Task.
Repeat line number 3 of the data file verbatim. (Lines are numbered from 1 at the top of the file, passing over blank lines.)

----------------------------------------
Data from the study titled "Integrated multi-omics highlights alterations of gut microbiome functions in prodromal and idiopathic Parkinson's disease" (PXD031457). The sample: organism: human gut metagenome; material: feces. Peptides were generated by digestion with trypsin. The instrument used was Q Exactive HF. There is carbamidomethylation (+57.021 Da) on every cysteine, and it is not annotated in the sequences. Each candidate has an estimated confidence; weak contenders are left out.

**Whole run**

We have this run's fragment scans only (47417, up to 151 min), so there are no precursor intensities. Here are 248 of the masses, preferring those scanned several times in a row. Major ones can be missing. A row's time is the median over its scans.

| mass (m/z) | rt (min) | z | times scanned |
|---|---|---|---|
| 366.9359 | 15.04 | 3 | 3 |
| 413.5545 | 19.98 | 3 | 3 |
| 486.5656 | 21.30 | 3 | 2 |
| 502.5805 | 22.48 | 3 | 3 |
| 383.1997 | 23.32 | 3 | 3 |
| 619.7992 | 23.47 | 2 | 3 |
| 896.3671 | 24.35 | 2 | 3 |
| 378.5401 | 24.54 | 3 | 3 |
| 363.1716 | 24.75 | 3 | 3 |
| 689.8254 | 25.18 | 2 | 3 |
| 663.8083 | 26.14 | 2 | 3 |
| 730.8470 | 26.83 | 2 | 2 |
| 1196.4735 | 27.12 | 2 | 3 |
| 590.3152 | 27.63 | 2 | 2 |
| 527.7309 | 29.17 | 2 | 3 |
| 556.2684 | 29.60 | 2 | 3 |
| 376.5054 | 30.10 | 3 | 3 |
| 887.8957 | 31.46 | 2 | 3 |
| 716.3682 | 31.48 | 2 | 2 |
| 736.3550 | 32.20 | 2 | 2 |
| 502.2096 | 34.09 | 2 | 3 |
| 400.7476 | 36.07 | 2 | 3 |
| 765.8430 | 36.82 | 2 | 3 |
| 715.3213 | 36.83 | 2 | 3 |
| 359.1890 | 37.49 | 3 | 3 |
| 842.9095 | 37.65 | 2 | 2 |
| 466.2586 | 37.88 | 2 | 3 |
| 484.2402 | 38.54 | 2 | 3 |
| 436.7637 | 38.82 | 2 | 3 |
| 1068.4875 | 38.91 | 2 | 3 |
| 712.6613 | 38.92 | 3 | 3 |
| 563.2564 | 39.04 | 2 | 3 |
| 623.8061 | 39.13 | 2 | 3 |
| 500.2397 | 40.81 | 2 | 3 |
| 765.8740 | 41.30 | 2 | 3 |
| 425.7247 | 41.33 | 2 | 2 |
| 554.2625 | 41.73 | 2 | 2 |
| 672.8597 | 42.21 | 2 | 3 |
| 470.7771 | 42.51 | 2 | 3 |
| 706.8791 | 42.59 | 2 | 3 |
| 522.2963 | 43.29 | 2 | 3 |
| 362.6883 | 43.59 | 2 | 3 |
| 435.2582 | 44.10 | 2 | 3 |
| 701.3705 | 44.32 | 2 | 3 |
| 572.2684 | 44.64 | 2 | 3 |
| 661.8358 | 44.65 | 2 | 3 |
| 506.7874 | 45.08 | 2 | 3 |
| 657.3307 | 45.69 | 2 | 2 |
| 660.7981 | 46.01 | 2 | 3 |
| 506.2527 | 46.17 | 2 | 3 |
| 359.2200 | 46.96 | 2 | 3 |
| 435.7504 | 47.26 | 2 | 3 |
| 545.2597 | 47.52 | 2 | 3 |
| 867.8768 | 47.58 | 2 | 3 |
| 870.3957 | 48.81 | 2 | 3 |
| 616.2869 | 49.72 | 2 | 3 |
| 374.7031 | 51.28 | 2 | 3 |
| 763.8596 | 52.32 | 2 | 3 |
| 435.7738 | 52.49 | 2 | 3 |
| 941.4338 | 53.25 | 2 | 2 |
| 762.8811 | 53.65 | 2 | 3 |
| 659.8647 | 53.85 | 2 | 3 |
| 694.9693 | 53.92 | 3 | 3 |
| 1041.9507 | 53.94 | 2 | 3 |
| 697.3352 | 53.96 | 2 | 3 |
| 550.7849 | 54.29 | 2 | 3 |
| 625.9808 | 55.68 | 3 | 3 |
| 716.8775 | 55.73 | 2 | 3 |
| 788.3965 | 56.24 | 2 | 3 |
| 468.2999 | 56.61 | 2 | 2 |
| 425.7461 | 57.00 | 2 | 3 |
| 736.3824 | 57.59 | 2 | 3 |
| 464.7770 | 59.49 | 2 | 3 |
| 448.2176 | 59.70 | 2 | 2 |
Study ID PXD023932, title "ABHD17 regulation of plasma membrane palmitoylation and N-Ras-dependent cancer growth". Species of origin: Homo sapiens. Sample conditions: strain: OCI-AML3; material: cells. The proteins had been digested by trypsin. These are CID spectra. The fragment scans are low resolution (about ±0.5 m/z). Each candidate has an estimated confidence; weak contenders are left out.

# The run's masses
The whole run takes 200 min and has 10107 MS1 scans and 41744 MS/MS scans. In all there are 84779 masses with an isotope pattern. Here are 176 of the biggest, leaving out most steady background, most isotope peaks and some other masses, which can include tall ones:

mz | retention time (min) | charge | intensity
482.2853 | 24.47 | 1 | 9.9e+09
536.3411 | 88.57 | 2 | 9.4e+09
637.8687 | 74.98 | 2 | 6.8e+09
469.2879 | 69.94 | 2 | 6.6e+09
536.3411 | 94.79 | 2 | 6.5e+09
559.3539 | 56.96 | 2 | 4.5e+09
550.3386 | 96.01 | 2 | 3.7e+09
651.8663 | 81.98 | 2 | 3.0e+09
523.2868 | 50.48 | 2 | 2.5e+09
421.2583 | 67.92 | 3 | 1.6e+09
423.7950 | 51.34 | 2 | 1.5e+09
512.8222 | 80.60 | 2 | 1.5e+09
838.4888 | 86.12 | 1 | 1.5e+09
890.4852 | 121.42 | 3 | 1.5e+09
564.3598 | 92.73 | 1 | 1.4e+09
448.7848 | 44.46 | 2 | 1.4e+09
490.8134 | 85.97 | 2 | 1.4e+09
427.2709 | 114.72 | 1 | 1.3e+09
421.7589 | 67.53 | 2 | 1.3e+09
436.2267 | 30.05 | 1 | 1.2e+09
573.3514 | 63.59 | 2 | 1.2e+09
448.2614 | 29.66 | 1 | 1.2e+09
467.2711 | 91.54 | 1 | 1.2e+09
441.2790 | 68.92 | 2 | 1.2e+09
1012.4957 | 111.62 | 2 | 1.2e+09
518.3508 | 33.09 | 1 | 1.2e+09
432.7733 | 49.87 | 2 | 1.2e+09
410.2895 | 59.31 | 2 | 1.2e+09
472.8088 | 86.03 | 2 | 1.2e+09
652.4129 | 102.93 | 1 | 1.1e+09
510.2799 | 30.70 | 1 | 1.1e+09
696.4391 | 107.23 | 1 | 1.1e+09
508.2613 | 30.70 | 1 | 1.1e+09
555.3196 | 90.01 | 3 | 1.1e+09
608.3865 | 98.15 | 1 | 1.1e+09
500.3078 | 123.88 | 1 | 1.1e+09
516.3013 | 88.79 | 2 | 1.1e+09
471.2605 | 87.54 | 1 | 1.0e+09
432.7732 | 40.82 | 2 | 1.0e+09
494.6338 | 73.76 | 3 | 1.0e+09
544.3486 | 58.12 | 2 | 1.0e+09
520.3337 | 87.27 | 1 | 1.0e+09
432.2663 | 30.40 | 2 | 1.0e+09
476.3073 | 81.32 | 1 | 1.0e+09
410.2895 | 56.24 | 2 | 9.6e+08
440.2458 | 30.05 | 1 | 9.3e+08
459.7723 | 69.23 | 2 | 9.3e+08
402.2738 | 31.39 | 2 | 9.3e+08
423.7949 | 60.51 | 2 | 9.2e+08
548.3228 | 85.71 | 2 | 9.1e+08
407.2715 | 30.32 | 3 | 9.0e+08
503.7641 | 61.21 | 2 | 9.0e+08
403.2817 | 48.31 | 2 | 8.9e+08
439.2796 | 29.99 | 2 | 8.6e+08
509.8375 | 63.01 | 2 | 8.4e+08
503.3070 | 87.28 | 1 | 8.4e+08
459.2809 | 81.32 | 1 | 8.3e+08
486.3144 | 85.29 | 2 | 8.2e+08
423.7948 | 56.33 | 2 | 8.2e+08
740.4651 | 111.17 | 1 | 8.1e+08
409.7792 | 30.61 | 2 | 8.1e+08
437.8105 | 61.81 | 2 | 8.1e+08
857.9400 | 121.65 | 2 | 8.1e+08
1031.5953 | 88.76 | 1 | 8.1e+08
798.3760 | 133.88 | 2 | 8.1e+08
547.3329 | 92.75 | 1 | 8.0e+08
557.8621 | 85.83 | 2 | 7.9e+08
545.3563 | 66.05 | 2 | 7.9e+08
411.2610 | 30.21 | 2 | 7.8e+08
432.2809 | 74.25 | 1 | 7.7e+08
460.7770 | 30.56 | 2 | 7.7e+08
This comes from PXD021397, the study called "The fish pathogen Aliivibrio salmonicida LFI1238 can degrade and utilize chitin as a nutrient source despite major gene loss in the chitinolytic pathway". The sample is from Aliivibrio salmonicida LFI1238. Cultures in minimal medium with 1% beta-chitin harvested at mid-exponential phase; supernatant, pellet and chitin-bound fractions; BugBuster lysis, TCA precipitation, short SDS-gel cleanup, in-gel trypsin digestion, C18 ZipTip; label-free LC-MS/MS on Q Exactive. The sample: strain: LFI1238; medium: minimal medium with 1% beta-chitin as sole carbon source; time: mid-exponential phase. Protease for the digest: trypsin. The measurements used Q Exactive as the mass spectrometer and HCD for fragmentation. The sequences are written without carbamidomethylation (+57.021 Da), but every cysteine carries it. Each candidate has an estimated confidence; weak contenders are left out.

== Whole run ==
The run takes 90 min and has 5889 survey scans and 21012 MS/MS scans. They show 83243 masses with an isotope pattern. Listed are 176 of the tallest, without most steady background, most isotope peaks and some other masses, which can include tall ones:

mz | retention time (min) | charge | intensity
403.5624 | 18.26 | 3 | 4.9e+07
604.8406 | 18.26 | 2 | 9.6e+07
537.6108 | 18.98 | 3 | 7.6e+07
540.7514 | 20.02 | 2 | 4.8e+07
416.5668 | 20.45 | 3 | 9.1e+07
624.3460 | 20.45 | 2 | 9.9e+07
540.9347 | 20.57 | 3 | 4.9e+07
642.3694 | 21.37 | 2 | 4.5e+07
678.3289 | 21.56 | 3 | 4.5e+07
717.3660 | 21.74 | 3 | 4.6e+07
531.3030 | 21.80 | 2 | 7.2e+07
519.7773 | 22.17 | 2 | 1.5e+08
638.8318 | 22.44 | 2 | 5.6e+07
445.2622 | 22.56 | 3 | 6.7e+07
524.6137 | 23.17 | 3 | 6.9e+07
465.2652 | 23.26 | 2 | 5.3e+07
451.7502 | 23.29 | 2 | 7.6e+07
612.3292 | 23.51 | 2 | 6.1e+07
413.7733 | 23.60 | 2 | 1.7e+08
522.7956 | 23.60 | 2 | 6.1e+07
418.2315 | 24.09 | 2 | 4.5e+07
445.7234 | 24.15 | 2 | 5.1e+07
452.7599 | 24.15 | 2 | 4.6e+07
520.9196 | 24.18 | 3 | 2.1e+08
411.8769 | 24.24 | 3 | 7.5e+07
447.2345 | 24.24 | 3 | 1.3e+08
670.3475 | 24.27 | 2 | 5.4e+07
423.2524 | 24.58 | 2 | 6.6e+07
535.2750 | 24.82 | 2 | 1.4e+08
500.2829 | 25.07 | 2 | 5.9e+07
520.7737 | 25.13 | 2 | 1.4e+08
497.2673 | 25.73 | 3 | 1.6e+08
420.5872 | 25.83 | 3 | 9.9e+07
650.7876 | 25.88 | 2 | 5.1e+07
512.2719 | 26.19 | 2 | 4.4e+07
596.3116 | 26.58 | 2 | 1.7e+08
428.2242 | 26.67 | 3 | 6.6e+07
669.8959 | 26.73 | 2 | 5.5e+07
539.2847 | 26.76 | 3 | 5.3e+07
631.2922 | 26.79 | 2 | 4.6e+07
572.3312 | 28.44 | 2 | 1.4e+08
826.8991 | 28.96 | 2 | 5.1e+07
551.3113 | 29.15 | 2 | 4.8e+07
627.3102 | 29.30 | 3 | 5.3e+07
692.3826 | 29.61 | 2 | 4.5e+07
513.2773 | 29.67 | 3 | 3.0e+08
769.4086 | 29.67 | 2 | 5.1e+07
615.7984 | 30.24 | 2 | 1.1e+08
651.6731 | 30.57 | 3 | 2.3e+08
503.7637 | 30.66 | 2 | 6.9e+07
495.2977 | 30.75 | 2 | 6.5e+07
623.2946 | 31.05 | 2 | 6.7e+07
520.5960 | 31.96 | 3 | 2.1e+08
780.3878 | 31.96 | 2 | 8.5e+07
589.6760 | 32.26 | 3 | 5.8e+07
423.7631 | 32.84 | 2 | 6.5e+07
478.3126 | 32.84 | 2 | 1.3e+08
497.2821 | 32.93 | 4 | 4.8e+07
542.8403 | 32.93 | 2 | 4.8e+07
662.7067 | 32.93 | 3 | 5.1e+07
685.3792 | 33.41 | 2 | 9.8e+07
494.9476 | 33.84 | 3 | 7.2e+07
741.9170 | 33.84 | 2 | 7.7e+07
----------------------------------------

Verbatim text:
We have this run's fragment scans only (47417, up to 151 min), so there are no precursor intensities. Here are 248 of the masses, preferring those scanned several times in a row. Major ones can be missing. A row's time is the median over its scans.